Thursday, January 05, 2006


The Ark
State Of The Ark

It’s not often when every heterosexual male at a rock show feels their sexuality somewhat threatened, but tonight, in the Mercury Lounge, the Ark has succeeded in inspiring just that. Lead singer and proverbially charismatic Ola Salo is strutting on stage wearing leather chaps, a matching leather cap and no top, teasing a white feather boa wrapped multiple times around his neck. Soon thereafter, he beckons a hulking black man to approach the stage and then proceeds to climb on his shoulders and ride him, Salo’s brown frosted hair bobbing about like a woman ridding a mechanical bull. This is when I see some of the men in the audience subconsciously putting their arms around their respective girlfriends. Tightly.

The flamboyant antics of the Ark, heavily influenced by 70’s glam rock and the movie This Is Spinal Tap, is a sight to behold, a lurid rock feast for the absurd-inclined. Guitarists Martin Axen, who, uncannily, looks like Spinal Tap’s Michael McKean and Jepson (just Jepson) both play their dramatic guitar solos synchronized with choreographed poses. The whole band, with the exception of Salo, wears matching military uniforms seemingly designed by a dominatrix tailor. The Ark embraces their outrageous campiness--listening to the Swedish collective back catalogue is an intellectual man’s anti-soundtrack. Essentially, they put the “cum” in “feel the noize.” Their three albums, We Are the Ark, In Lust We Trust, and State of the Ark, a trilogy that completes the self-proclaimed “Arkist Lust Manifesto,” all blend together the bombast of Queen, the euphoric highs of Sweet and Cheap Trick, with the liberating sexuality of Roxy Music and early Bowie. If it all sounds disgustingly ironic to you, it truly isn’t. “We were sick and tired of everything that was supposed to be hip, cool, and ironic,” Salo was once quoted to say. “And that’s why we built the Ark as this big uncool, un-hip thing.” Well, if the Ark is uncool, then don’t call me Miles Davis.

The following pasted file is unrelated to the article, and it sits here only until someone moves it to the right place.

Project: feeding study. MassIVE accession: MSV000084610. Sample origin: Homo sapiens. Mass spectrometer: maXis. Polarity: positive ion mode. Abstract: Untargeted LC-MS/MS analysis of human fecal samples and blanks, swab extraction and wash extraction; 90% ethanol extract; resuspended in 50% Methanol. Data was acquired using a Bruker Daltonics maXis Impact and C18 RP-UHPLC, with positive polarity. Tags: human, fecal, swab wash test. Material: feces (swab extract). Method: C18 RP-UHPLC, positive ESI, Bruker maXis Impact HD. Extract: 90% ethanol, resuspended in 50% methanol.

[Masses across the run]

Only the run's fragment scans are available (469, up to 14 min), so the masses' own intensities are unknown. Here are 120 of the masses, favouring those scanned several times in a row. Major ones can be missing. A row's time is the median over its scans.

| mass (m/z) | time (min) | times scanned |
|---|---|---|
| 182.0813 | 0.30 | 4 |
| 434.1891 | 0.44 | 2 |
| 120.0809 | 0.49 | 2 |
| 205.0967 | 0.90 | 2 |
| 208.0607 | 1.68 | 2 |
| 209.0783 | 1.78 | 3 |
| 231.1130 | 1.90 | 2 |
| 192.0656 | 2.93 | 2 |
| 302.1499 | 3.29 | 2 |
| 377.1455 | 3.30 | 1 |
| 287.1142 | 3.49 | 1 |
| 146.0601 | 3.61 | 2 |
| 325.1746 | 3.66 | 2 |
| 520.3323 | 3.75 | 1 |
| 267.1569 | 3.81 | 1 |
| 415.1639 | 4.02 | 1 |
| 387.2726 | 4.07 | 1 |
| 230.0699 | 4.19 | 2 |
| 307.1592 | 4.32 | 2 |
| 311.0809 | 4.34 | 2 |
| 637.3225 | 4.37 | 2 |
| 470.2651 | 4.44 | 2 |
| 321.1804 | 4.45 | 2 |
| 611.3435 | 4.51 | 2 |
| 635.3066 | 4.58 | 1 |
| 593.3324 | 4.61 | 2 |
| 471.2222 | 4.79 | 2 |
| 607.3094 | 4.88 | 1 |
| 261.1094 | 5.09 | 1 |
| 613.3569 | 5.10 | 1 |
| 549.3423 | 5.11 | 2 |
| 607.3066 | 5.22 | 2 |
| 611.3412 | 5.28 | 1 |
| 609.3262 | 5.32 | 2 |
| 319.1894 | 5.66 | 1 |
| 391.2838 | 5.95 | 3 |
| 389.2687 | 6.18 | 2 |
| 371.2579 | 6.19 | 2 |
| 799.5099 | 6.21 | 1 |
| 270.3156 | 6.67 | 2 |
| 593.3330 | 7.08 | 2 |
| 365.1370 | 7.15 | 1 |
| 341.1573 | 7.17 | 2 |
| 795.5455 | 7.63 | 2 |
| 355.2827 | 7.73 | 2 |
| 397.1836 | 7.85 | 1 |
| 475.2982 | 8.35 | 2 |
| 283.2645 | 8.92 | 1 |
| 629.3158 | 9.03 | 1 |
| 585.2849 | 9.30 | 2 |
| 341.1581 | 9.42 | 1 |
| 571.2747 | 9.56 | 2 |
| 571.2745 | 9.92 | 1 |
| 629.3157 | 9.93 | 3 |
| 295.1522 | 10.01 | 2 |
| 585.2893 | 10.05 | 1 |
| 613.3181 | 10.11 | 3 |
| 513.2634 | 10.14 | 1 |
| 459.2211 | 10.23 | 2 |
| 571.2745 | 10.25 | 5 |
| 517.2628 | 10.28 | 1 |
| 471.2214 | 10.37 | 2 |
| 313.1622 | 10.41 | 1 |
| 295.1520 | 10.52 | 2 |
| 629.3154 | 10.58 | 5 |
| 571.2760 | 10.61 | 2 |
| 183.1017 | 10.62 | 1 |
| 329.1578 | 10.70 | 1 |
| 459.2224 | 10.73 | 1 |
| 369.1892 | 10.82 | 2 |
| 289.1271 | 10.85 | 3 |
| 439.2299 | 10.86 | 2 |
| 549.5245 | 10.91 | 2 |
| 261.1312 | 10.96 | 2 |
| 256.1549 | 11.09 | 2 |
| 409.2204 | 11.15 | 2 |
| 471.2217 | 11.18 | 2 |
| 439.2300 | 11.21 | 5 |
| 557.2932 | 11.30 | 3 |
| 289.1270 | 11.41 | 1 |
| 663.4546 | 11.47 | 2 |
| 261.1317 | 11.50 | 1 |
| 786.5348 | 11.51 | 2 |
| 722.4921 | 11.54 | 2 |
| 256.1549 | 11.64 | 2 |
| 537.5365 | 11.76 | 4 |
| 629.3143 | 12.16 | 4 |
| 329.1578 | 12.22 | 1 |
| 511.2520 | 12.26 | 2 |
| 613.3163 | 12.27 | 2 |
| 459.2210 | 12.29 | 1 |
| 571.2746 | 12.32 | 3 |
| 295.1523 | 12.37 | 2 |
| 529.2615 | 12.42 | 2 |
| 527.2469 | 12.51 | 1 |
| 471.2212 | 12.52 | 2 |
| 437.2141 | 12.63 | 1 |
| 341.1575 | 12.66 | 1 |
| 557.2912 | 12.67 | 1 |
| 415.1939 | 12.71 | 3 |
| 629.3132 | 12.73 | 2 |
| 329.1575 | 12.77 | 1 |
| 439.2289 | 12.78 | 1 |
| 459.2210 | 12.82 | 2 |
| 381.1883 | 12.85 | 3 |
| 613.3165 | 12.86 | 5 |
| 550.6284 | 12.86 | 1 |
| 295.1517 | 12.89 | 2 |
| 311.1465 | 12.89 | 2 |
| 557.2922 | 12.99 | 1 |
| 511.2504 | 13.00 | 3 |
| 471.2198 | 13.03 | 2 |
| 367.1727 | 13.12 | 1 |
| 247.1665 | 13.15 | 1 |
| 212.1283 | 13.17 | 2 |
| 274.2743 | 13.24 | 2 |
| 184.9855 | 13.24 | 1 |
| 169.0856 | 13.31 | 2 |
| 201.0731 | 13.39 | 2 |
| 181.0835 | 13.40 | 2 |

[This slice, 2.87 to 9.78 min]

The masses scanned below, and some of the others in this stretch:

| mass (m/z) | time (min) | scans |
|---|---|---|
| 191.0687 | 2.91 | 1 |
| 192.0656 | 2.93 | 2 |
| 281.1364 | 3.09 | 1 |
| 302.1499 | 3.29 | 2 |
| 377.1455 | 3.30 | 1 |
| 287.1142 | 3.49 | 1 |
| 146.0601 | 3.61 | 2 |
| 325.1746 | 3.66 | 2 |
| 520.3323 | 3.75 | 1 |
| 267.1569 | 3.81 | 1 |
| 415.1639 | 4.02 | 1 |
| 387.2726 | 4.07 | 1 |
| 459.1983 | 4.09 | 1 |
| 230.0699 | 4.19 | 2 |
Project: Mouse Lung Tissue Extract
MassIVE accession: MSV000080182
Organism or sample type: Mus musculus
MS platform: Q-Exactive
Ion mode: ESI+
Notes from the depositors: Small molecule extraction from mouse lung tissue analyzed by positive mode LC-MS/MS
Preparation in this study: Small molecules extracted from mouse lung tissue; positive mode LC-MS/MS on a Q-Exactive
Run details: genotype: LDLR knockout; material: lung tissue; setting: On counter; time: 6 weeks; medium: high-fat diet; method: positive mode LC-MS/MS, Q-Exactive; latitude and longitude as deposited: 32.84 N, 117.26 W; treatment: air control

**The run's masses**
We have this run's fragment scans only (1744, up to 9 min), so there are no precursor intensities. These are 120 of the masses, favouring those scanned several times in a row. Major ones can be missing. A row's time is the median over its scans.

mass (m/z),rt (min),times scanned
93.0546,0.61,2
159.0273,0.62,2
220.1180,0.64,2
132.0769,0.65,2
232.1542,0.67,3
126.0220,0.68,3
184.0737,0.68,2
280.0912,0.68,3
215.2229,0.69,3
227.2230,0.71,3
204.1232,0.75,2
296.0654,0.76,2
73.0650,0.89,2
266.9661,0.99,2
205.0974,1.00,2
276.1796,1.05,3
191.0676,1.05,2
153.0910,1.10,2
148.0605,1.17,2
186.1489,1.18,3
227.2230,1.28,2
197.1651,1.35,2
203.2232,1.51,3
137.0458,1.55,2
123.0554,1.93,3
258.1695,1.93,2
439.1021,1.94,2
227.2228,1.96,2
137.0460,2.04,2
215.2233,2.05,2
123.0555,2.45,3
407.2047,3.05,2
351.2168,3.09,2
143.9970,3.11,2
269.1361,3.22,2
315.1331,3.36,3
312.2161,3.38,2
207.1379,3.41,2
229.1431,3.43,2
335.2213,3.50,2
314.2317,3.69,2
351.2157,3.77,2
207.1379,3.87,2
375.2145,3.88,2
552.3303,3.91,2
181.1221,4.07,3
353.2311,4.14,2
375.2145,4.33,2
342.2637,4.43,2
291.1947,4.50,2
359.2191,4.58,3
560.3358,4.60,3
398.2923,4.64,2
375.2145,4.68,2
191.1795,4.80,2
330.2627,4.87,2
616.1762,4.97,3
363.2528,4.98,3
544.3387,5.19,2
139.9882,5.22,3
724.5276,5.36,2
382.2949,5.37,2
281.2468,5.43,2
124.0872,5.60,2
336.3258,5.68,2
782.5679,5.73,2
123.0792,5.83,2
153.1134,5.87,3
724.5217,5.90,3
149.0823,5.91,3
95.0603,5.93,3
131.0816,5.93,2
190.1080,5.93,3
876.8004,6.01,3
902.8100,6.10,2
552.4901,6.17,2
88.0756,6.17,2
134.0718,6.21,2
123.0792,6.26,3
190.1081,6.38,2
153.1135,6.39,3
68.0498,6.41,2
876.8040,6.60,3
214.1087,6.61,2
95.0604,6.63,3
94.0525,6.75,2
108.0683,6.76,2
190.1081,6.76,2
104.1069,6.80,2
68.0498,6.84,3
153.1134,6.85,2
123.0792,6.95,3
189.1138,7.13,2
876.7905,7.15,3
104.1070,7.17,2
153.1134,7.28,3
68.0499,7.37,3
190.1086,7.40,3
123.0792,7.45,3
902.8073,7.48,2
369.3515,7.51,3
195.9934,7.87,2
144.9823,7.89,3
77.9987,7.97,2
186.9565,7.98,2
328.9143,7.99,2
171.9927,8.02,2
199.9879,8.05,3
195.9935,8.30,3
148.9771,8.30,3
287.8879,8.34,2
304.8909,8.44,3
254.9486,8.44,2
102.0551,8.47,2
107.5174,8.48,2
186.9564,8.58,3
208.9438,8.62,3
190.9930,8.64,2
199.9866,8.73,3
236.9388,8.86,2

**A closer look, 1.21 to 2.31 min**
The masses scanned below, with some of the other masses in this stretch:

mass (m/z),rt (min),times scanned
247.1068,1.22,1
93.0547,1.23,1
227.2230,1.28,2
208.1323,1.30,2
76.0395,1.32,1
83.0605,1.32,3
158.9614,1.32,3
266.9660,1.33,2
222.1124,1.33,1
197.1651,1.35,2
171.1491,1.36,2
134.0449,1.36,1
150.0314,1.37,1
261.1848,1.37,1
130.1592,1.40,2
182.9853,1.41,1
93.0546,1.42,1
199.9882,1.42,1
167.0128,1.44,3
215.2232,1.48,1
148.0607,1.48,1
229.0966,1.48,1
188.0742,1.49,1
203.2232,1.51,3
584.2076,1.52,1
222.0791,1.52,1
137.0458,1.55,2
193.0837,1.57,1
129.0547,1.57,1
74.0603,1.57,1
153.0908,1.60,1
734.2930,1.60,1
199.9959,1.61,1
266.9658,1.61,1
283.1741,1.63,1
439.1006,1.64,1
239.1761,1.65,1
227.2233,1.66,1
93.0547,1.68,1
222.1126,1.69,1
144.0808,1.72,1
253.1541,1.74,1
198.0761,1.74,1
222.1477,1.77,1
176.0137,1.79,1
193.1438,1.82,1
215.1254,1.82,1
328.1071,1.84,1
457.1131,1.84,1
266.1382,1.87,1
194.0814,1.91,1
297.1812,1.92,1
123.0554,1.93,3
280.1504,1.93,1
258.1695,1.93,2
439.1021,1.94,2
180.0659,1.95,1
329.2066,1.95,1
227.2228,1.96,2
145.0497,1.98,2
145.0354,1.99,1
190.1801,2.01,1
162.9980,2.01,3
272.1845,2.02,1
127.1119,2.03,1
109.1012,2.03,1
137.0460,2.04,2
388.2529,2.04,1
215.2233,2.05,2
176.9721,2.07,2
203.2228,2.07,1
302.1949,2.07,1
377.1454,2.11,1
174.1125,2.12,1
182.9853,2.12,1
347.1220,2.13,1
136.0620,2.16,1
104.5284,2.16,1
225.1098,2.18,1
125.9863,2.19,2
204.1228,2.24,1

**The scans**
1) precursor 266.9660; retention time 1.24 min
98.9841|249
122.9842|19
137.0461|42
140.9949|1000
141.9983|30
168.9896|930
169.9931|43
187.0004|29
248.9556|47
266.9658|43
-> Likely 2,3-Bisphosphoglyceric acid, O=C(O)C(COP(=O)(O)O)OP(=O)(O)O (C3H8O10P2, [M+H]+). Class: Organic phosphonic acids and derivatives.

Their newest and best record State of the Ark is currently only available via import. While there was heavy domestic awareness in America, all interested labels eventually passed even after courting the band for quite some time. Incredulously, one industry insider alluded to the Ark’s high gay factor as a deterrent to signing the band. “Yes, it’s 2005,” said the source. “But we need to consider the current political climate in the United States. Right now, this is a Republican country and you know. Republicans don’t buy overtly gay records.” [Look up the lyrics for the Ark’s hit song “Father of a Son” and imagine a conservative American singing along to it.] While it’s difficult to accept in our forward-thinking society that there’s a band too alternative for the mainstream, ultimately, the Ark is also too mainstream for the alternative. The State of the Ark sounds so slickly produced and unrepentantly pompous that it would also feel awkward and out-of-place distributed on an indie label. Sadly, “Clamour For Glamour,” “One of Us Is Gonna Die Young,” and “This Piece of Poetry Is Meant To Do Harm” are all hits-that-will-never-be and the Ark will definitively never be a local rock sensation. And when I meet the Ark in their publicist’s office for our interview, nothing bothers the Swedes more. American apathy is their greatest enemy and they’re determined to conquer it. But despite all the obstacles along the way, the Ark floats on, flamboyantly and winningly, threatening male heterosexuality worldwide.


Anonymous Anonymous said...

The US a "Republican country"? ..."The Ark will definitively never be a local rock sensation". Both statements are false.

5:19 PM  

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